In order to guarantee quality, Juice Press sources its fruit and vegetables from 100% USDA Organic sources, boasts its own fleet of delivery trucks to ensure efficiency, and trains its smoothie makers to produce the highest quality product at point of service so that customers keep coming back for more.
“Our partners are crucial because we don’t grow anything,” Karsch explained. “So, we’re bringing in many deliveries from different vendors throughout the day and we’re buying literally 200 different ingredients on a weekly basis. We make about 85% of our products ourselves and 15% we buy as finished products.
“We have some special partnerships—with Equinox Fitness Clubs, SoulCycle, Whole Foods, Adidas, and OTG in the Airports— which give us unique access to some of the top-spending and most influential consumers in the country. And because we generate a lot of revenue per square foot, there are a lot of places like airports and train stations that want to do business with us.”
JP’s strong partnerships have also helped it innovate its products in new and interesting ways. Karsch recalled how one of its key partners, ProViotic, a supplement manufacturer in Bulgaria that allows JP to add dairy-free, gluten free, USDA Organic probiotics to its products without violating its vegan mission, also provided a solution to crafting the company’s most popular smoothie, Blue Magic, which is known for its distinctive color and taste.
“We were using an aquatic plant-based powder to give the product its unique coloring, but we were losing half the powder every time we opened up a packet, so it became uneconomical to produce,” Karsch remembered. “So, we turned to another source of organic blue algae and our partner in Bulgaria found a way to make it in tablet form so that it could just be dropped into the mixture. They’re the only known supplier of this product in the world.”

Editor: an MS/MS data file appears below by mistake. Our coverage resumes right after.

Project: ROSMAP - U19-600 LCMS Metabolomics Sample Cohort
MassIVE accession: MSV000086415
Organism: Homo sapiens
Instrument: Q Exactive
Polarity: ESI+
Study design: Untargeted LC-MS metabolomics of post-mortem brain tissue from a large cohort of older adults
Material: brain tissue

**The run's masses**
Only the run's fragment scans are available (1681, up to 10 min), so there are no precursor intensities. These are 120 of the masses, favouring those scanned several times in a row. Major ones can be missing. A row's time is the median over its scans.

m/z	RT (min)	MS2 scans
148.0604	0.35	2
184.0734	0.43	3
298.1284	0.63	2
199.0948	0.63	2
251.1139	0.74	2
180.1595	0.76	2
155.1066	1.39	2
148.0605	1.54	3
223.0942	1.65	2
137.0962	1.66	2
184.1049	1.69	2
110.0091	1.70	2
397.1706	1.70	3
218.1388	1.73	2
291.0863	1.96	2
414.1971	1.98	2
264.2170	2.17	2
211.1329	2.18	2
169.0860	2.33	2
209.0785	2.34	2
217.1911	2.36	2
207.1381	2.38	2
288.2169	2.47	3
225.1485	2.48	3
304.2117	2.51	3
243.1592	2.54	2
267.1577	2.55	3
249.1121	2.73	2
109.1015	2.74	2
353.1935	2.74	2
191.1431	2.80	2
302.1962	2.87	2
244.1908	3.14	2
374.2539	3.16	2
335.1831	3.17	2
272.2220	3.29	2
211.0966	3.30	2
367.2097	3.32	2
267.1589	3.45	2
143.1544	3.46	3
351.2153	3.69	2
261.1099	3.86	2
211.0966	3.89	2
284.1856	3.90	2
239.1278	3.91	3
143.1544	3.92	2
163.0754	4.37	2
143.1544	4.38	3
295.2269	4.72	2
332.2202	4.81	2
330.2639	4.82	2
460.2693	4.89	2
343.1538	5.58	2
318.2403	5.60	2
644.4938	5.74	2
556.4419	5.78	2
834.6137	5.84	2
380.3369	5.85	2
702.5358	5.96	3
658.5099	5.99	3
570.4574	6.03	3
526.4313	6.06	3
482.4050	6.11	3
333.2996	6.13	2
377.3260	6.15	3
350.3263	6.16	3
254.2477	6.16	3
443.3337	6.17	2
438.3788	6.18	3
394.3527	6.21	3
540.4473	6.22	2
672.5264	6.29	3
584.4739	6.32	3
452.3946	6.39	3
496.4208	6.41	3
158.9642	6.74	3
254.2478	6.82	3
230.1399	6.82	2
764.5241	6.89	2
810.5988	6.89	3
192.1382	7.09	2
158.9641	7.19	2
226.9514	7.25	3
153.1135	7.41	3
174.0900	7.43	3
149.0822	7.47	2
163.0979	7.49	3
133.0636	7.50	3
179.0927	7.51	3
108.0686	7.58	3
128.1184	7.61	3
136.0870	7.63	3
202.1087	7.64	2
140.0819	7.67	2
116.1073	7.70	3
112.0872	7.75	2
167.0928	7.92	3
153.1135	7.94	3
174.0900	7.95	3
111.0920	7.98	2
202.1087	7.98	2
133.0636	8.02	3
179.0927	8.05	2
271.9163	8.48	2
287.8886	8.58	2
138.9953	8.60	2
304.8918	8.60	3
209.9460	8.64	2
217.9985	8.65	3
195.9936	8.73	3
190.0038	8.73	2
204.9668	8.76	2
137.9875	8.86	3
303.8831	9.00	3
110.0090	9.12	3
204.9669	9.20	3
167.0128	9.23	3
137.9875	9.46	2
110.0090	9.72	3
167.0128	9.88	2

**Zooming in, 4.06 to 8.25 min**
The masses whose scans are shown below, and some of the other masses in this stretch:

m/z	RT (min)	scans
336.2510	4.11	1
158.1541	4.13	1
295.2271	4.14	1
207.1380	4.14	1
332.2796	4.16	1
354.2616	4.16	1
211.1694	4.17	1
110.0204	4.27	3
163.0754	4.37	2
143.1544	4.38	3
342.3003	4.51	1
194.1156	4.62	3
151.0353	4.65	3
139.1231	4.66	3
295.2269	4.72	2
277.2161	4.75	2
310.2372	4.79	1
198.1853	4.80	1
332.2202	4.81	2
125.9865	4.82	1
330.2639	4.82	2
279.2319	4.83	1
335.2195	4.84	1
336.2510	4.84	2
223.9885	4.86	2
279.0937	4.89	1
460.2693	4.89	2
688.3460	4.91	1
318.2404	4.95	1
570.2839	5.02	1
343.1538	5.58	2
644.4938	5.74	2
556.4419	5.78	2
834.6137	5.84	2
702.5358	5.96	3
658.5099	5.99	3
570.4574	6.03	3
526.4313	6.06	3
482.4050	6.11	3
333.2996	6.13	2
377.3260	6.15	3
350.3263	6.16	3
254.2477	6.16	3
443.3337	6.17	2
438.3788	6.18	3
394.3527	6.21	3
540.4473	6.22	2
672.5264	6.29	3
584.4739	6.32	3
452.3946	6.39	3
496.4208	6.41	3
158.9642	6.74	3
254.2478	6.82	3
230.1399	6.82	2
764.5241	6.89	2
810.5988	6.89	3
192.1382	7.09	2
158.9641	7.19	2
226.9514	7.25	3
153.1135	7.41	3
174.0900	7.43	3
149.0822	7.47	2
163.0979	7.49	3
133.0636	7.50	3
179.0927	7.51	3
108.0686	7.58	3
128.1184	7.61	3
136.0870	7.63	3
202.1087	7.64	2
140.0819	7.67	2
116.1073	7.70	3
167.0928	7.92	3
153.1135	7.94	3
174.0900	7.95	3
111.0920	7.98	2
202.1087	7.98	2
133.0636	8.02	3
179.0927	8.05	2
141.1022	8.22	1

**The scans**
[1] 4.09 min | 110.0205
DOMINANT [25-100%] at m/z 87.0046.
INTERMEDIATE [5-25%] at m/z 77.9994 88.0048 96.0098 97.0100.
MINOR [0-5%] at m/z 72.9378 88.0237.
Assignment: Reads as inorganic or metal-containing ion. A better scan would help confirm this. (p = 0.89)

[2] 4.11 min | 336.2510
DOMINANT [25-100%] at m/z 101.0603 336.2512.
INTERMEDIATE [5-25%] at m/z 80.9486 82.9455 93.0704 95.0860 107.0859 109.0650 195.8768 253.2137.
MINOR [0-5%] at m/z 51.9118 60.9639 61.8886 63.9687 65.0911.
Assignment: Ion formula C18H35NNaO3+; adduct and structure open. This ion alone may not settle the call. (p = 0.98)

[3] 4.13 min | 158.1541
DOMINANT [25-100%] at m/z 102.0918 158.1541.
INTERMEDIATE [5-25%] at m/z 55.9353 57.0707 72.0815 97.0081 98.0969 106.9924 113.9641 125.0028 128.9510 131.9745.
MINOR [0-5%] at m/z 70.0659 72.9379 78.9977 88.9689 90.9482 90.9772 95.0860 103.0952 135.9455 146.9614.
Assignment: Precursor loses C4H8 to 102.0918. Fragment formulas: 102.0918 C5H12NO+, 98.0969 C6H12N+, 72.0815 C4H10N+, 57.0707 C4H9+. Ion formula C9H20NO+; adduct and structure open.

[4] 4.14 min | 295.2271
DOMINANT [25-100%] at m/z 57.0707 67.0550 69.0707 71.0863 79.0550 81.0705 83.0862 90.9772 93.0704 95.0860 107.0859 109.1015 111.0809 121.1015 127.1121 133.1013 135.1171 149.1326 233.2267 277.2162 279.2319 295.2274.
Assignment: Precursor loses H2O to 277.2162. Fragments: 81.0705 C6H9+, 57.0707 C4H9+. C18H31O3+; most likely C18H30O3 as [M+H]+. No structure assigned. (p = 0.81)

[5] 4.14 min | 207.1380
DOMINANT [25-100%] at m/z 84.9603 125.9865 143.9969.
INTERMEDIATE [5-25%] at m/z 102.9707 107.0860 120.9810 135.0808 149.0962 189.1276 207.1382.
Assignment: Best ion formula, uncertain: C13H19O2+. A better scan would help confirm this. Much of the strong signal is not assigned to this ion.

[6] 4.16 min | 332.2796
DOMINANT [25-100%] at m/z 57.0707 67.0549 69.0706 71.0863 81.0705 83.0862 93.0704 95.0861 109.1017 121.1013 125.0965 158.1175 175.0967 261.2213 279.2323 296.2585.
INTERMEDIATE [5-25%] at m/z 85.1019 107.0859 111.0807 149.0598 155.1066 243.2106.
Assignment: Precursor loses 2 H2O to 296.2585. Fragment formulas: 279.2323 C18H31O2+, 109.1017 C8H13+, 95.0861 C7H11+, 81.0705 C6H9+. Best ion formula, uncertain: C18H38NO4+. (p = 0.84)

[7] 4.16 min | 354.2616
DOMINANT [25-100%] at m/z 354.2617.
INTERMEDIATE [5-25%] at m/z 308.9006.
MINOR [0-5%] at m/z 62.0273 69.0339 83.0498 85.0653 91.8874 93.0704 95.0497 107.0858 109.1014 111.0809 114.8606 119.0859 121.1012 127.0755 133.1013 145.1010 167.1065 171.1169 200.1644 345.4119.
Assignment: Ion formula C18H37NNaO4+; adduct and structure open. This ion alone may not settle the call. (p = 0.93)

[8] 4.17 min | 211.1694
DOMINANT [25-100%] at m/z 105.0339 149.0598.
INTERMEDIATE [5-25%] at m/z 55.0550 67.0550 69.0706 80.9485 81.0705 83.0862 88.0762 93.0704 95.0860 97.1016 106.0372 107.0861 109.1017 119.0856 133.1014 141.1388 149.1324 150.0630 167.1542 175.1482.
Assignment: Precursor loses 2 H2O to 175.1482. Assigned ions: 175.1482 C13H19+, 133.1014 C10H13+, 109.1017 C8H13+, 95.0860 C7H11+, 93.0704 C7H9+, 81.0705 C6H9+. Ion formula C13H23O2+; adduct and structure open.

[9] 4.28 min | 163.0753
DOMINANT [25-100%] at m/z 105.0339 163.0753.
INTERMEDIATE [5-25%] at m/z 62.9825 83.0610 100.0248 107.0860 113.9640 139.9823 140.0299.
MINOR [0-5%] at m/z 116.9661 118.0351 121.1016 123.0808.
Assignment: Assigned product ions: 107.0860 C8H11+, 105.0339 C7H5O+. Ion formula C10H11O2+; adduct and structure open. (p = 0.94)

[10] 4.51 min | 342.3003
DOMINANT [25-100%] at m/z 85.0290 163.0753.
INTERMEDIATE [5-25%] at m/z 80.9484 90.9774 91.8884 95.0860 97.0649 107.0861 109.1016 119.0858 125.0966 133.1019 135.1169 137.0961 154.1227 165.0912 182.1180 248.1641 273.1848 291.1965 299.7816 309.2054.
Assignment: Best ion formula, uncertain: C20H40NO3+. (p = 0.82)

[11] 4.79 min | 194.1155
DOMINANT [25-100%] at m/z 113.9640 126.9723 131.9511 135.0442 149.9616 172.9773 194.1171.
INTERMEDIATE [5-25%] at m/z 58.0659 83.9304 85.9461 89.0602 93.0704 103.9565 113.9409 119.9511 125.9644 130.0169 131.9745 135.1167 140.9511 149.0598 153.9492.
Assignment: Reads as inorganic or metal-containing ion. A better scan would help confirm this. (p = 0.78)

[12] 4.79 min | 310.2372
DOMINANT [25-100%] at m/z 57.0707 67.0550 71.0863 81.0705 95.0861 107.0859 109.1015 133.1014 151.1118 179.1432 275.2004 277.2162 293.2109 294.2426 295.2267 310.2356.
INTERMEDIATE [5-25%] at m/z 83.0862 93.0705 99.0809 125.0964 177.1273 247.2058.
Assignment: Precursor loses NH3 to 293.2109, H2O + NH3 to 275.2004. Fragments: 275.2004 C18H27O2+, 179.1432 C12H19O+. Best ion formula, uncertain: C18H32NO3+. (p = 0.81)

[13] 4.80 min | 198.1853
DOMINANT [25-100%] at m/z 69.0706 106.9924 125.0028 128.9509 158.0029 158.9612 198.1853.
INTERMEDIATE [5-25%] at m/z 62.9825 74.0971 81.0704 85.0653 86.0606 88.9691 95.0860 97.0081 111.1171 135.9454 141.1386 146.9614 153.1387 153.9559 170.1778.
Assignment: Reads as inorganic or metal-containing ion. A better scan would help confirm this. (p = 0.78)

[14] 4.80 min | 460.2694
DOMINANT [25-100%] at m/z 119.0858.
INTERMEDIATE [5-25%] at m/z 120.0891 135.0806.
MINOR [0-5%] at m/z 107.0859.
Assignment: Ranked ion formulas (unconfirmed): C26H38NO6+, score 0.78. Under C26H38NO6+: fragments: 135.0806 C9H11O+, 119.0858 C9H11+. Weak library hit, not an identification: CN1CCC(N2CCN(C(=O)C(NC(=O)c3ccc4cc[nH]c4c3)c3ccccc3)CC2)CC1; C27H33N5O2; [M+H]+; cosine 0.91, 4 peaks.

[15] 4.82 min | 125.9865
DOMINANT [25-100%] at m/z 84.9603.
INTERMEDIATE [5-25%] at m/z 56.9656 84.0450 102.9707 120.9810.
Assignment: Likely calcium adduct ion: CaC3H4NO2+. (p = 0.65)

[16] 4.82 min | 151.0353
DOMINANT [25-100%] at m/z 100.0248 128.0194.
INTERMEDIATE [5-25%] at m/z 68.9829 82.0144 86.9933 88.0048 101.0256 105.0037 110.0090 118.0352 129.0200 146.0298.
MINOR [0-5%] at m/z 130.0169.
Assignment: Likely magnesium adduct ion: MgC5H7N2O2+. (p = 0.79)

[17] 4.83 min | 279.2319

Karsch views Juice Press’s future success as dependent on its ability to broaden its product offerings, especially food products, and embrace further partnerships with young brands that want to work with a company with a virtuous and singular mission: make the consumer feel better about their consumption habits, and make them healthier.
“We want to build upon hot drinks better, and we want to build upon hot main courses in much the same way,” he insisted of JP’s future plans. “We’re thinking a lot about where we fit into the salad area and also focusing strongly on our range of bowls. People traditionally look at bowls in our type of business as acai bowls, but we really want to focus on other types of bases, like oatmeal or coconut yogurt, and I think there are a lot of opportunities for us to take the leadership in that area.”
“It’s our job to figure out as best as possible how to drive our cost curve down because the more we can lower our costs, the more cities we can be present in,” Karsch explained with regards to how JP is looking to expand and compete with the leading brands in the food and beverage retail sector. “We recognize that not all cities can afford the same prices as New York, DC, Boston, or Seattle, so the more cost-effective we can be, the more people we can serve with our mission.”
“Lastly, there are so many young brands that are coming to us and asking how they can get their products into our stores,” he added. “The question is how can we work together, and how can we be selective in that process?”